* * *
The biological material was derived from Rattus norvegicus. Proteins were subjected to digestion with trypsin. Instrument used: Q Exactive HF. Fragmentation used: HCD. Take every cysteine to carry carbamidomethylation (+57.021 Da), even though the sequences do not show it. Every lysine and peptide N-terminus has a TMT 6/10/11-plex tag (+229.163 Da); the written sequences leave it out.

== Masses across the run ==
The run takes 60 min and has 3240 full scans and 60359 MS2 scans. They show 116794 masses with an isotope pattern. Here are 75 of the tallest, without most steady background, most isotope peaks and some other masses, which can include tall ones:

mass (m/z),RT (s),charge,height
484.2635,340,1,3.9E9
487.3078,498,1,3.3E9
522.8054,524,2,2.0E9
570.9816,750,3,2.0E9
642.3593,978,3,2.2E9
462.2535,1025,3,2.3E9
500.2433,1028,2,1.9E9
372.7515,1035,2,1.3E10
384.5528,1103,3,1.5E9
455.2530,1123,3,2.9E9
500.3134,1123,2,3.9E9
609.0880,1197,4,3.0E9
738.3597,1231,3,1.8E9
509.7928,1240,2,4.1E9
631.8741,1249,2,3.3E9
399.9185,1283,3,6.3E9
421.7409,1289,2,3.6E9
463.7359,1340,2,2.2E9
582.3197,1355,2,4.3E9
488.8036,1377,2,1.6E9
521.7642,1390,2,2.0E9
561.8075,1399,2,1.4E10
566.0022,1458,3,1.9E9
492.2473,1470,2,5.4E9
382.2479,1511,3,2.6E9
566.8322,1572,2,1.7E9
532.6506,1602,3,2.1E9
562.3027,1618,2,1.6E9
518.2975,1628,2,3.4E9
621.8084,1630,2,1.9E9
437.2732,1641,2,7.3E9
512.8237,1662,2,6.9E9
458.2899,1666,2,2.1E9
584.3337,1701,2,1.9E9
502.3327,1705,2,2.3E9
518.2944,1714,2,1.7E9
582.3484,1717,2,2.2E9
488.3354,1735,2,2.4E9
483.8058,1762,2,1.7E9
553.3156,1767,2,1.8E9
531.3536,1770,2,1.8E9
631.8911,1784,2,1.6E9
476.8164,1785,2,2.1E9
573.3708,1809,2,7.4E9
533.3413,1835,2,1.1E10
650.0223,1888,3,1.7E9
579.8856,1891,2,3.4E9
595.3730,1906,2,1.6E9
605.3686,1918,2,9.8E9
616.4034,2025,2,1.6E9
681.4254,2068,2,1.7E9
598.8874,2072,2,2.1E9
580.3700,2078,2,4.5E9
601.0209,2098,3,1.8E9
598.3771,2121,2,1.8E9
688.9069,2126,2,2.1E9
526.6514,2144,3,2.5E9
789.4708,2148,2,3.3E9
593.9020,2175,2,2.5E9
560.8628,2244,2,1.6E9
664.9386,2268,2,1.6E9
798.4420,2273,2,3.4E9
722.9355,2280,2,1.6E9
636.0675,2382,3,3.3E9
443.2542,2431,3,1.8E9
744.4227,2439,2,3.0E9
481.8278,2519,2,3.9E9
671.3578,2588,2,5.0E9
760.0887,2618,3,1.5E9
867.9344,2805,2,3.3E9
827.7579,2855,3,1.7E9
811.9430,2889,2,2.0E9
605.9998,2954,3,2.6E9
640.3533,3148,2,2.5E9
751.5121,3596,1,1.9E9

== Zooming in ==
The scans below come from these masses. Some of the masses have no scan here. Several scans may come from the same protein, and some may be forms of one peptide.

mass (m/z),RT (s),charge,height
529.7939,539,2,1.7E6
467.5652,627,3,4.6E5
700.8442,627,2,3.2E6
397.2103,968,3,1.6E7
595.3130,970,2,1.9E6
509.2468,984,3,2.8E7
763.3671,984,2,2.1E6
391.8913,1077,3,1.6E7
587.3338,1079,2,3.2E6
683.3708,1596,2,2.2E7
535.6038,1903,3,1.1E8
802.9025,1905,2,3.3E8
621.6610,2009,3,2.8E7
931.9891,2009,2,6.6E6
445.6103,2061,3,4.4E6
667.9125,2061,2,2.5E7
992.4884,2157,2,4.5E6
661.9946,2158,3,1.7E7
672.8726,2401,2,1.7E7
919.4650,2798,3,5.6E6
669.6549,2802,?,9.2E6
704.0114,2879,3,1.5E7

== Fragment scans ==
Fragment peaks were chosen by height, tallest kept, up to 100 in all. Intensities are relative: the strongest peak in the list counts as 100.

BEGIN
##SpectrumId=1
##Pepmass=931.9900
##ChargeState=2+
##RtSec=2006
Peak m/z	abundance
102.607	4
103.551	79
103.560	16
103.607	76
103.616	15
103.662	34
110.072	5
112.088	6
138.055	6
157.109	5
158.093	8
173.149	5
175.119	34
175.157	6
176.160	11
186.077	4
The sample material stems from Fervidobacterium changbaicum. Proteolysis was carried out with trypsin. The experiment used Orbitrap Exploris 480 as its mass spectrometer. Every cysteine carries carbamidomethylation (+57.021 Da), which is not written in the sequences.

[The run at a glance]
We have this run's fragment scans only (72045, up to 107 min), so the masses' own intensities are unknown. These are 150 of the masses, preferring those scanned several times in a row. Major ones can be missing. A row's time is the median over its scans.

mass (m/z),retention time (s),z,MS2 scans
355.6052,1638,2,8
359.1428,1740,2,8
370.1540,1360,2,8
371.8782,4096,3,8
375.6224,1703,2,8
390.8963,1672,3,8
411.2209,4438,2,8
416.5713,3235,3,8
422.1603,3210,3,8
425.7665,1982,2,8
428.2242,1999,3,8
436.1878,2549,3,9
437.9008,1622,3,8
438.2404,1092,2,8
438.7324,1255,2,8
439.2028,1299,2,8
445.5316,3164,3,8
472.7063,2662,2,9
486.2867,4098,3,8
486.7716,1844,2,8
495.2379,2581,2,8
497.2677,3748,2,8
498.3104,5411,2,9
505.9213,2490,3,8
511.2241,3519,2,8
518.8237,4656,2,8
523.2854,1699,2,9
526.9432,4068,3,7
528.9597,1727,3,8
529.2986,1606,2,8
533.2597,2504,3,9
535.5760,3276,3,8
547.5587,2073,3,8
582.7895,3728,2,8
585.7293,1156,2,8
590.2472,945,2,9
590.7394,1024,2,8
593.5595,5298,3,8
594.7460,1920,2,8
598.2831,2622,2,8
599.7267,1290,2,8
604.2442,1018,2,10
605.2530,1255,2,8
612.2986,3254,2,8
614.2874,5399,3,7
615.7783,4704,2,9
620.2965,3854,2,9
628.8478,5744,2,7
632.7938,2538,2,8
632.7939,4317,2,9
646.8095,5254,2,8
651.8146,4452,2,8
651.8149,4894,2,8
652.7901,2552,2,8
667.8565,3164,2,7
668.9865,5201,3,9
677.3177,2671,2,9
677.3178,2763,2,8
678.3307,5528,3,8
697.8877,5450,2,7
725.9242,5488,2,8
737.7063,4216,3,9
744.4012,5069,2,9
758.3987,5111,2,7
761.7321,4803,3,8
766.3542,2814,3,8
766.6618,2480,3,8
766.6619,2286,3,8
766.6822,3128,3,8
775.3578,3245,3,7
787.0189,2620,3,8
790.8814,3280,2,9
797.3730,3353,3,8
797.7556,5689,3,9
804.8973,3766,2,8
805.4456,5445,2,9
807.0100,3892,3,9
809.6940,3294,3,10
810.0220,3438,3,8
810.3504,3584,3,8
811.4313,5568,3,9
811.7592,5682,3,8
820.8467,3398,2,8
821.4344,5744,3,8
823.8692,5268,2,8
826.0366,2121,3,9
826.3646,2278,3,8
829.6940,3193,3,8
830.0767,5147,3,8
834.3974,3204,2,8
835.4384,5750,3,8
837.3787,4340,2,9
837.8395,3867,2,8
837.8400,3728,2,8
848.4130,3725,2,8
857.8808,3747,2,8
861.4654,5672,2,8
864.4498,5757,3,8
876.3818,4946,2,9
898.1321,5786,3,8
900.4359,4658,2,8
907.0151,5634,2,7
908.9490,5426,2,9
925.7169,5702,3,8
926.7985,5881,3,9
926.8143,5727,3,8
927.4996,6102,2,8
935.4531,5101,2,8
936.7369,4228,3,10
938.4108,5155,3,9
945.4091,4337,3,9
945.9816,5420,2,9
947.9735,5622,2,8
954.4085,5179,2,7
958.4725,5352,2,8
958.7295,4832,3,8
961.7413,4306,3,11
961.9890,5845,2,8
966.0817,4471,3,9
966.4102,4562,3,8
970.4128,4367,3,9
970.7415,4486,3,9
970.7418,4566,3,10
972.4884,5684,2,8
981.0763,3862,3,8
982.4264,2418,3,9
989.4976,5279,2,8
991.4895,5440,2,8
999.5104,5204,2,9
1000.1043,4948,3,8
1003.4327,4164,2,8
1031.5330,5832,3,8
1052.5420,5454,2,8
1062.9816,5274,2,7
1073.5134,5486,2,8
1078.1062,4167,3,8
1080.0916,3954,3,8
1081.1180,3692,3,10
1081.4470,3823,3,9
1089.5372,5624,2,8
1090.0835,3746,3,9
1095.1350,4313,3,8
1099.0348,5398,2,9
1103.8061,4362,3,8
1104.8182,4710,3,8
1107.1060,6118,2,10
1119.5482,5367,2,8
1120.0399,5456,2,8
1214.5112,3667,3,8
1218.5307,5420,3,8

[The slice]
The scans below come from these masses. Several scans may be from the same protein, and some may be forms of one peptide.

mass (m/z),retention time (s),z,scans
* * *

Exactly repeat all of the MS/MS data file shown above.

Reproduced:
The biological material was derived from Rattus norvegicus. Proteins were subjected to digestion with trypsin. Instrument used: Q Exactive HF. Fragmentation used: HCD. Take every cysteine to carry carbamidomethylation (+57.021 Da), even though the sequences do not show it. Every lysine and peptide N-terminus has a TMT 6/10/11-plex tag (+229.163 Da); the written sequences leave it out.

== Masses across the run ==
The run takes 60 min and has 3240 full scans and 60359 MS2 scans. They show 116794 masses with an isotope pattern. Here are 75 of the tallest, without most steady background, most isotope peaks and some other masses, which can include tall ones:

mass (m/z),RT (s),charge,height
484.2635,340,1,3.9E9
487.3078,498,1,3.3E9
522.8054,524,2,2.0E9
570.9816,750,3,2.0E9
642.3593,978,3,2.2E9
462.2535,1025,3,2.3E9
500.2433,1028,2,1.9E9
372.7515,1035,2,1.3E10
384.5528,1103,3,1.5E9
455.2530,1123,3,2.9E9
500.3134,1123,2,3.9E9
609.0880,1197,4,3.0E9
738.3597,1231,3,1.8E9
509.7928,1240,2,4.1E9
631.8741,1249,2,3.3E9
399.9185,1283,3,6.3E9
421.7409,1289,2,3.6E9
463.7359,1340,2,2.2E9
582.3197,1355,2,4.3E9
488.8036,1377,2,1.6E9
521.7642,1390,2,2.0E9
561.8075,1399,2,1.4E10
566.0022,1458,3,1.9E9
492.2473,1470,2,5.4E9
382.2479,1511,3,2.6E9
566.8322,1572,2,1.7E9
532.6506,1602,3,2.1E9
562.3027,1618,2,1.6E9
518.2975,1628,2,3.4E9
621.8084,1630,2,1.9E9
437.2732,1641,2,7.3E9
512.8237,1662,2,6.9E9
458.2899,1666,2,2.1E9
584.3337,1701,2,1.9E9
502.3327,1705,2,2.3E9
518.2944,1714,2,1.7E9
582.3484,1717,2,2.2E9
488.3354,1735,2,2.4E9
483.8058,1762,2,1.7E9
553.3156,1767,2,1.8E9
531.3536,1770,2,1.8E9
631.8911,1784,2,1.6E9
476.8164,1785,2,2.1E9
573.3708,1809,2,7.4E9
533.3413,1835,2,1.1E10
650.0223,1888,3,1.7E9
579.8856,1891,2,3.4E9
595.3730,1906,2,1.6E9
605.3686,1918,2,9.8E9
616.4034,2025,2,1.6E9
681.4254,2068,2,1.7E9
598.8874,2072,2,2.1E9
580.3700,2078,2,4.5E9
601.0209,2098,3,1.8E9
598.3771,2121,2,1.8E9
688.9069,2126,2,2.1E9
526.6514,2144,3,2.5E9
789.4708,2148,2,3.3E9
593.9020,2175,2,2.5E9
560.8628,2244,2,1.6E9
664.9386,2268,2,1.6E9
798.4420,2273,2,3.4E9
722.9355,2280,2,1.6E9
636.0675,2382,3,3.3E9
443.2542,2431,3,1.8E9
744.4227,2439,2,3.0E9
481.8278,2519,2,3.9E9
671.3578,2588,2,5.0E9
760.0887,2618,3,1.5E9
867.9344,2805,2,3.3E9
827.7579,2855,3,1.7E9
811.9430,2889,2,2.0E9
605.9998,2954,3,2.6E9
640.3533,3148,2,2.5E9
751.5121,3596,1,1.9E9

== Zooming in ==
The scans below come from these masses. Some of the masses have no scan here. Several scans may come from the same protein, and some may be forms of one peptide.

mass (m/z),RT (s),charge,height
529.7939,539,2,1.7E6
467.5652,627,3,4.6E5
700.8442,627,2,3.2E6
397.2103,968,3,1.6E7
595.3130,970,2,1.9E6
509.2468,984,3,2.8E7
763.3671,984,2,2.1E6
391.8913,1077,3,1.6E7
587.3338,1079,2,3.2E6
683.3708,1596,2,2.2E7
535.6038,1903,3,1.1E8
802.9025,1905,2,3.3E8
621.6610,2009,3,2.8E7
931.9891,2009,2,6.6E6
445.6103,2061,3,4.4E6
667.9125,2061,2,2.5E7
992.4884,2157,2,4.5E6
661.9946,2158,3,1.7E7
672.8726,2401,2,1.7E7
919.4650,2798,3,5.6E6
669.6549,2802,?,9.2E6
704.0114,2879,3,1.5E7

== Fragment scans ==
Fragment peaks were chosen by height, tallest kept, up to 100 in all. Intensities are relative: the strongest peak in the list counts as 100.

BEGIN
##SpectrumId=1
##Pepmass=931.9900
##ChargeState=2+
##RtSec=2006
Peak m/z	abundance
102.607	4
103.551	79
103.560	16
103.607	76
103.616	15
103.662	34
110.072	5
112.088	6
138.055	6
157.109	5
158.093	8
173.149	5
175.119	34
175.157	6
176.160	11
186.077	4
The sample material stems from Fervidobacterium changbaicum. Proteolysis was carried out with trypsin. The experiment used Orbitrap Exploris 480 as its mass spectrometer. Every cysteine carries carbamidomethylation (+57.021 Da), which is not written in the sequences.

[The run at a glance]
We have this run's fragment scans only (72045, up to 107 min), so the masses' own intensities are unknown. These are 150 of the masses, preferring those scanned several times in a row. Major ones can be missing. A row's time is the median over its scans.

mass (m/z),retention time (s),z,MS2 scans
355.6052,1638,2,8
359.1428,1740,2,8
370.1540,1360,2,8
371.8782,4096,3,8
375.6224,1703,2,8
390.8963,1672,3,8
411.2209,4438,2,8
416.5713,3235,3,8
422.1603,3210,3,8
425.7665,1982,2,8
428.2242,1999,3,8
436.1878,2549,3,9
437.9008,1622,3,8
438.2404,1092,2,8
438.7324,1255,2,8
439.2028,1299,2,8
445.5316,3164,3,8
472.7063,2662,2,9
486.2867,4098,3,8
486.7716,1844,2,8
495.2379,2581,2,8
497.2677,3748,2,8
498.3104,5411,2,9
505.9213,2490,3,8
511.2241,3519,2,8
518.8237,4656,2,8
523.2854,1699,2,9
526.9432,4068,3,7
528.9597,1727,3,8
529.2986,1606,2,8
533.2597,2504,3,9
535.5760,3276,3,8
547.5587,2073,3,8
582.7895,3728,2,8
585.7293,1156,2,8
590.2472,945,2,9
590.7394,1024,2,8
593.5595,5298,3,8
594.7460,1920,2,8
598.2831,2622,2,8
599.7267,1290,2,8
604.2442,1018,2,10
605.2530,1255,2,8
612.2986,3254,2,8
614.2874,5399,3,7
615.7783,4704,2,9
620.2965,3854,2,9
628.8478,5744,2,7
632.7938,2538,2,8
632.7939,4317,2,9
646.8095,5254,2,8
651.8146,4452,2,8
651.8149,4894,2,8
652.7901,2552,2,8
667.8565,3164,2,7
668.9865,5201,3,9
677.3177,2671,2,9
677.3178,2763,2,8
678.3307,5528,3,8
697.8877,5450,2,7
725.9242,5488,2,8
737.7063,4216,3,9
744.4012,5069,2,9
758.3987,5111,2,7
761.7321,4803,3,8
766.3542,2814,3,8
766.6618,2480,3,8
766.6619,2286,3,8
766.6822,3128,3,8
775.3578,3245,3,7
787.0189,2620,3,8
790.8814,3280,2,9
797.3730,3353,3,8
797.7556,5689,3,9
804.8973,3766,2,8
805.4456,5445,2,9
807.0100,3892,3,9
809.6940,3294,3,10
810.0220,3438,3,8
810.3504,3584,3,8
811.4313,5568,3,9
811.7592,5682,3,8
820.8467,3398,2,8
821.4344,5744,3,8
823.8692,5268,2,8
826.0366,2121,3,9
826.3646,2278,3,8
829.6940,3193,3,8
830.0767,5147,3,8
834.3974,3204,2,8
835.4384,5750,3,8
837.3787,4340,2,9
837.8395,3867,2,8
837.8400,3728,2,8
848.4130,3725,2,8
857.8808,3747,2,8
861.4654,5672,2,8
864.4498,5757,3,8
876.3818,4946,2,9
898.1321,5786,3,8
900.4359,4658,2,8
907.0151,5634,2,7
908.9490,5426,2,9
925.7169,5702,3,8
926.7985,5881,3,9
926.8143,5727,3,8
927.4996,6102,2,8
935.4531,5101,2,8
936.7369,4228,3,10
938.4108,5155,3,9
945.4091,4337,3,9
945.9816,5420,2,9
947.9735,5622,2,8
954.4085,5179,2,7
958.4725,5352,2,8
958.7295,4832,3,8
961.7413,4306,3,11
961.9890,5845,2,8
966.0817,4471,3,9
966.4102,4562,3,8
970.4128,4367,3,9
970.7415,4486,3,9
970.7418,4566,3,10
972.4884,5684,2,8
981.0763,3862,3,8
982.4264,2418,3,9
989.4976,5279,2,8
991.4895,5440,2,8
999.5104,5204,2,9
1000.1043,4948,3,8
1003.4327,4164,2,8
1031.5330,5832,3,8
1052.5420,5454,2,8
1062.9816,5274,2,7
1073.5134,5486,2,8
1078.1062,4167,3,8
1080.0916,3954,3,8
1081.1180,3692,3,10
1081.4470,3823,3,9
1089.5372,5624,2,8
1090.0835,3746,3,9
1095.1350,4313,3,8
1099.0348,5398,2,9
1103.8061,4362,3,8
1104.8182,4710,3,8
1107.1060,6118,2,10
1119.5482,5367,2,8
1120.0399,5456,2,8
1214.5112,3667,3,8
1218.5307,5420,3,8

[The slice]
The scans below come from these masses. Several scans may be from the same protein, and some may be forms of one peptide.

mass (m/z),retention time (s),z,scans